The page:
2.1. Example

For example:

    Accept: application/proxy-explanation+json
    Accept-Language: en-us

    HTTP/1.1 403 Forbidden
    Content-Type: application/proxy-explanation+json
    Cache-Control: no-cache
      "name": "Acme Networks"
      "title": "Policy Violation"
      "description": "This content is above your pay grade."
      "moreinfo": ""

A browser might display this to the end user in a manner similar to this:

    Policy Violation
    The proxy "Acme Networks" says:
      This content is above your pay grade.
    For more information, see: 

3. IANA Considerations

This specification defines a new Internet Media Type [RFC6838]:

4. Security Considerations

The approach taken in this specification precludes a proxy presenting itself as the origin, provided that, when presented to the user, the information is sufficiently contextualised as being from the proxy.

This approach does not preclude an origin server presenting itself as a the proxy, in cases where the client supports the media type on requests other than CONNECT.

Likewise, it does not prevent a man-in-the-middle from presenting itself as a proxy, in cases where the connection is unencrypted.

Because the payload can contain a URL, it could be used by an attacker (either a hostile origin or MitM, as above) to direct users to an origin under their control. For example, an attacker could convince users that they need to provide payment before the network is available.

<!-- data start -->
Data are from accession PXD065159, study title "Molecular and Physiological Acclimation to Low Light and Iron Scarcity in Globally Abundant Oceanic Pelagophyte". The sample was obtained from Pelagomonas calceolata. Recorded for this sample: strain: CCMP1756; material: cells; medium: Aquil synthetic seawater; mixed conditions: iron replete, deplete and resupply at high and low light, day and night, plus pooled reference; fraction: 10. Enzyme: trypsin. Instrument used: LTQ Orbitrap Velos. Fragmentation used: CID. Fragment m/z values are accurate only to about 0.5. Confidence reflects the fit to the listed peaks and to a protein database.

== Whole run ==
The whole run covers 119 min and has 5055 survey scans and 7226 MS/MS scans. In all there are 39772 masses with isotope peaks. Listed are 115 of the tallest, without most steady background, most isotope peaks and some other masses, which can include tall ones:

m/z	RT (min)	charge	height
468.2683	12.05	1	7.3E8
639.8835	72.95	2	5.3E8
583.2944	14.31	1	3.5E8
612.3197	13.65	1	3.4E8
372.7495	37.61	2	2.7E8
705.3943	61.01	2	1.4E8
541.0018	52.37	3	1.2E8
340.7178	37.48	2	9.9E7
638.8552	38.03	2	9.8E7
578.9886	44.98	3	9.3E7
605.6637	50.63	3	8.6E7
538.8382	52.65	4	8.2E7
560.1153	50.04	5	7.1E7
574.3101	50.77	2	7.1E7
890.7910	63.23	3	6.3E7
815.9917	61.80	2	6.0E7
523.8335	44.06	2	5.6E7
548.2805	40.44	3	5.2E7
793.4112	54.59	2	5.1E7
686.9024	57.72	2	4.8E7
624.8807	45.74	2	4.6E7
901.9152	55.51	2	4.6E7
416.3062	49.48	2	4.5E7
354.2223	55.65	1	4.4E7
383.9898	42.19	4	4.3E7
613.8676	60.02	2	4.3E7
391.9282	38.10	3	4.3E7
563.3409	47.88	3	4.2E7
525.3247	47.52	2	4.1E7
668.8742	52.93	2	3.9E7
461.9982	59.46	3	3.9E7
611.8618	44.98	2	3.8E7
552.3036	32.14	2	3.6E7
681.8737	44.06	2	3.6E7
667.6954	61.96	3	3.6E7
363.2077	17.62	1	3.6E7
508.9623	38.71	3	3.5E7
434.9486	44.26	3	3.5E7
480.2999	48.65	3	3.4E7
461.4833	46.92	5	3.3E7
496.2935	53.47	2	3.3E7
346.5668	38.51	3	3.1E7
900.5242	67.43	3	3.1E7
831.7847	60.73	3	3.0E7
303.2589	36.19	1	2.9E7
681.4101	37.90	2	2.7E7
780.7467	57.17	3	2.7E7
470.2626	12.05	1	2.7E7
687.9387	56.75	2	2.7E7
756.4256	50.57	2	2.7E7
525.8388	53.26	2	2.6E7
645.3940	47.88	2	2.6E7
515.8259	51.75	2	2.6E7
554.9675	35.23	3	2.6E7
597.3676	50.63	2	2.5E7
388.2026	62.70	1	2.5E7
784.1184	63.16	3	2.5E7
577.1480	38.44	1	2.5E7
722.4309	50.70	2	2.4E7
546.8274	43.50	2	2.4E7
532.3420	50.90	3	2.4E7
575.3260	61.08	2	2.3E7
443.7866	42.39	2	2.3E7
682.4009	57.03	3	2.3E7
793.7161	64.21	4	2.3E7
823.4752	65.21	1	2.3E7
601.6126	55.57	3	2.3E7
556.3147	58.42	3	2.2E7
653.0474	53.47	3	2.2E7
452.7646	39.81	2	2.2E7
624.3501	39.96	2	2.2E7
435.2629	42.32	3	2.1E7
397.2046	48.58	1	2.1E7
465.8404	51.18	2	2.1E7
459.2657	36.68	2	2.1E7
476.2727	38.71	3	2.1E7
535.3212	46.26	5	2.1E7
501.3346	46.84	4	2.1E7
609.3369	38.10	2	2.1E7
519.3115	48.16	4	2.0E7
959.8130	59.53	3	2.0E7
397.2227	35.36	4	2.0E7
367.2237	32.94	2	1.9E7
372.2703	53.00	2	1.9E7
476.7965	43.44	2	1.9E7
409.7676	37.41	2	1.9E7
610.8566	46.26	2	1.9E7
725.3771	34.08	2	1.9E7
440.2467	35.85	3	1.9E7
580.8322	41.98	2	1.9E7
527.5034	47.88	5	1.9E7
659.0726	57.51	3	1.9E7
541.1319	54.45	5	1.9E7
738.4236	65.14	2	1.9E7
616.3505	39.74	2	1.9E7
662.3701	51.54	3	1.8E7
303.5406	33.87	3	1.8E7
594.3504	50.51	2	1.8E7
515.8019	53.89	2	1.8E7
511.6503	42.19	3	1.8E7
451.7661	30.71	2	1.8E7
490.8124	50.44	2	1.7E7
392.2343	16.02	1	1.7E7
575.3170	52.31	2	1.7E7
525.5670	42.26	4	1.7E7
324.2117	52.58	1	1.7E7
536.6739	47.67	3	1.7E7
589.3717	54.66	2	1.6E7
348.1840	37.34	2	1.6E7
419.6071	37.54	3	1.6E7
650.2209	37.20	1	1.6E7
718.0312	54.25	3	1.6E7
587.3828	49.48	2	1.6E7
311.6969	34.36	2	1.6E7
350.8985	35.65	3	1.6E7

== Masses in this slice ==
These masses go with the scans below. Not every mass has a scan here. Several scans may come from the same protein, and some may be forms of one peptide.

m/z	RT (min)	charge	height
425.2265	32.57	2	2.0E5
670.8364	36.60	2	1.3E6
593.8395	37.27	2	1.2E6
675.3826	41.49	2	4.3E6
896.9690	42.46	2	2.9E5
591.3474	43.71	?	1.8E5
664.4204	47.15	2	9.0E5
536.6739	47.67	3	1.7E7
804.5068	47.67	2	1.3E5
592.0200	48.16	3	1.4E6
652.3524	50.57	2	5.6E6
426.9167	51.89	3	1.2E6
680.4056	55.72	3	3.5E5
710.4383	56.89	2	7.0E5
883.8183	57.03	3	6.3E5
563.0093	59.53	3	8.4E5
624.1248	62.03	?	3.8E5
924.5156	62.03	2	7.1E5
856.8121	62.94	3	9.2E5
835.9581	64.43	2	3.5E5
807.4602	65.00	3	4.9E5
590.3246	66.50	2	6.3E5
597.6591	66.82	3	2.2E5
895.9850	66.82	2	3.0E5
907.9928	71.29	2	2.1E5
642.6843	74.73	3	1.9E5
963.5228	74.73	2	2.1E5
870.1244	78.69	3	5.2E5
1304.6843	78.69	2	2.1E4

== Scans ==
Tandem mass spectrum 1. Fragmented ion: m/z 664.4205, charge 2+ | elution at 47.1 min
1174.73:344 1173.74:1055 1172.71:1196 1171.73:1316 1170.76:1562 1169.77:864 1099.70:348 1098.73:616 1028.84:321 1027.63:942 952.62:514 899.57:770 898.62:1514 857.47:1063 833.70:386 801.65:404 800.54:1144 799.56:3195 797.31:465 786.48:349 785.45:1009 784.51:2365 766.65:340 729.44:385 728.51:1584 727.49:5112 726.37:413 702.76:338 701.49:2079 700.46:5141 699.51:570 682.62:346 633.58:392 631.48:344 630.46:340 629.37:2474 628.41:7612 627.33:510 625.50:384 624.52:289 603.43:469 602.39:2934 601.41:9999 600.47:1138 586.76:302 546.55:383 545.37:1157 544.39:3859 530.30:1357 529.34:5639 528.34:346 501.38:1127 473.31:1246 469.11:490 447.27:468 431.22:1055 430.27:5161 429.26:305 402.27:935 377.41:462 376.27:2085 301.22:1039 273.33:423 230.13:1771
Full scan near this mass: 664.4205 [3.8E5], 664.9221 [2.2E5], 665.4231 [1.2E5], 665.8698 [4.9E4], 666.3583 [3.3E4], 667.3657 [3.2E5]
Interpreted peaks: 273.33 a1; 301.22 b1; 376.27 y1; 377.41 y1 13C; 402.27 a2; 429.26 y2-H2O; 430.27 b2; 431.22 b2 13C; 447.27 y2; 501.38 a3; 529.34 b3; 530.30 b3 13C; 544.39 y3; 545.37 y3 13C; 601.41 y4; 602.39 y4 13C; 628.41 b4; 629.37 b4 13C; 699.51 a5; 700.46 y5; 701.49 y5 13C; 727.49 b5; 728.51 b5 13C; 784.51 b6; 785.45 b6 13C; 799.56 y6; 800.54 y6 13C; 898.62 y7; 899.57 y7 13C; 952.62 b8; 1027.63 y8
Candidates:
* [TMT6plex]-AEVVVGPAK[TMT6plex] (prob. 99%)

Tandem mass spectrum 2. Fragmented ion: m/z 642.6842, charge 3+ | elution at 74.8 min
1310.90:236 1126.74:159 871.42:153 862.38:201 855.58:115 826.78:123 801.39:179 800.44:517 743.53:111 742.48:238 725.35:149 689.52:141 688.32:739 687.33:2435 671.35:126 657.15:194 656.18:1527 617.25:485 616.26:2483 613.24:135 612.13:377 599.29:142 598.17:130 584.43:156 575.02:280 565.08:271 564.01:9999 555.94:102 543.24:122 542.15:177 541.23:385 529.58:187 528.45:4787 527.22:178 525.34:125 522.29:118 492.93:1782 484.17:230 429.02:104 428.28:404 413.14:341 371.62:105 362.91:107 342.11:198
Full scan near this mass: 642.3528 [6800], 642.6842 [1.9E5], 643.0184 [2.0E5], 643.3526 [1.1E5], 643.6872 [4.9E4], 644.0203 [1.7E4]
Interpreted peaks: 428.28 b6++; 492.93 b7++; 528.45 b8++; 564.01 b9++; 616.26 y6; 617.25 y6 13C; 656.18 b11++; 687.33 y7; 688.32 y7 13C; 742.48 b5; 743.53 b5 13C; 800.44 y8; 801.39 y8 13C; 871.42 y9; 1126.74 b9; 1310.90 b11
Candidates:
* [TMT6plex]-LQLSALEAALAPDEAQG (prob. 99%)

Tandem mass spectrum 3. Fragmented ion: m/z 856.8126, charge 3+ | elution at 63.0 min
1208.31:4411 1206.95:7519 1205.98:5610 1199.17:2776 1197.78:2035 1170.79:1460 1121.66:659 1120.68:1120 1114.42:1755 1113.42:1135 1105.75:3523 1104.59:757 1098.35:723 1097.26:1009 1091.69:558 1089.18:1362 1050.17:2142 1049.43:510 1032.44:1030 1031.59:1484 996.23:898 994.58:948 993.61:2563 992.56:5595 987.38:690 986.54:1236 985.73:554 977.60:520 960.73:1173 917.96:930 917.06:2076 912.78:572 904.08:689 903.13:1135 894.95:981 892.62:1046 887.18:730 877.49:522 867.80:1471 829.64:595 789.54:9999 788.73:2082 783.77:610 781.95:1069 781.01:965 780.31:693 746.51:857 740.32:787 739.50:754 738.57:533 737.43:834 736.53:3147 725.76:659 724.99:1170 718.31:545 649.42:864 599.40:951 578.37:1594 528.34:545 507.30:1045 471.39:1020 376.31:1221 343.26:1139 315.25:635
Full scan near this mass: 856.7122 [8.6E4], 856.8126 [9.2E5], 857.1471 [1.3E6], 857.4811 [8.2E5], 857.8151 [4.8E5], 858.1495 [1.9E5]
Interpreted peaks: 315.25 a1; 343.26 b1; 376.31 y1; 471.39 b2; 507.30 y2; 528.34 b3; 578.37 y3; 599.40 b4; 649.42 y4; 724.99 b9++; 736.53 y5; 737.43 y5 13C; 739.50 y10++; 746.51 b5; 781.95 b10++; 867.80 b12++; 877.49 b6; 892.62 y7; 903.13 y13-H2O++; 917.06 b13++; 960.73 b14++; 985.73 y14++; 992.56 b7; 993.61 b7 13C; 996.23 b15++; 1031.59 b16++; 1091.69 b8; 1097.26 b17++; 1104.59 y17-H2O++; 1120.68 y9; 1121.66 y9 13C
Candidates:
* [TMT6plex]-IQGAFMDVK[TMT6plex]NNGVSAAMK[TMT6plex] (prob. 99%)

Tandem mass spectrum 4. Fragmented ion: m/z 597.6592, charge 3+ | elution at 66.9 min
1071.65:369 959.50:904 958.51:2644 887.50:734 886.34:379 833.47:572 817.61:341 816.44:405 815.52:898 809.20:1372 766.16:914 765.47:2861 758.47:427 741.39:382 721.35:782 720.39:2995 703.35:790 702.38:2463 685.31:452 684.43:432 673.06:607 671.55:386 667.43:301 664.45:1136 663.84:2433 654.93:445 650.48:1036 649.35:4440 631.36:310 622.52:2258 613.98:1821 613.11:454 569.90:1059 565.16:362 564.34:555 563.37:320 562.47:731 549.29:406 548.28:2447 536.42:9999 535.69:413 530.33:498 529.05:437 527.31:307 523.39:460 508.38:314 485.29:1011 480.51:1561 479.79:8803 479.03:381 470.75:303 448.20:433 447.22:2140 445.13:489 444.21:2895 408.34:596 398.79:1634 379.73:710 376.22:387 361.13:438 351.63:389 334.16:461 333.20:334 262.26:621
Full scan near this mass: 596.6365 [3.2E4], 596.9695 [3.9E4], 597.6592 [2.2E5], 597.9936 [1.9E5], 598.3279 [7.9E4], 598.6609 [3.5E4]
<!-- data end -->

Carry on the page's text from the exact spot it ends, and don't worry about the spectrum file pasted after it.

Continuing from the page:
An attacker could also include a URL in the textual content of its message (e.g., in the description member), to encourage the user to copy the link and follow it.

However, both origins and cleartext MitMs can misrepresent their identities on the Web currently, without the benefit of this mechanism. These risks are introduced only when users trust the “proxy” interface more than they would trust a “normal” Web site.

They can be mitigated in a few ways:

5. Normative References

[RFC2119] Bradner, S., "Key words for use in RFCs to Indicate Requirement Levels", BCP 14, RFC 2119, DOI 10.17487/RFC2119, March 1997.
[RFC3986] Berners-Lee, T., Fielding, R. and L. Masinter, "Uniform Resource Identifier (URI): Generic Syntax", STD 66, RFC 3986, DOI 10.17487/RFC3986, January 2005.
[RFC6838] Freed, N., Klensin, J. and T. Hansen, "Media Type Specifications and Registration Procedures", BCP 13, RFC 6838, DOI 10.17487/RFC6838, January 2013.
[RFC7159] Bray, T., "The JavaScript Object Notation (JSON) Data Interchange Format", RFC 7159, DOI 10.17487/RFC7159, March 2014.
[RFC7230] Fielding, R. and J. Reschke, "Hypertext Transfer Protocol (HTTP/1.1): Message Syntax and Routing", RFC 7230, DOI 10.17487/RFC7230, June 2014.
[RFC7231] Fielding, R. and J. Reschke, "Hypertext Transfer Protocol (HTTP/1.1): Semantics and Content", RFC 7231, DOI 10.17487/RFC7231, June 2014.
[RFC7234] Fielding, R., Nottingham, M. and J. Reschke, "Hypertext Transfer Protocol (HTTP/1.1): Caching", RFC 7234, DOI 10.17487/RFC7234, June 2014.

Appendix A. Acknowledgements

Thanks to Thomas Mangin for his suggestions.

Author's Address

Mark Nottingham EMail: URI: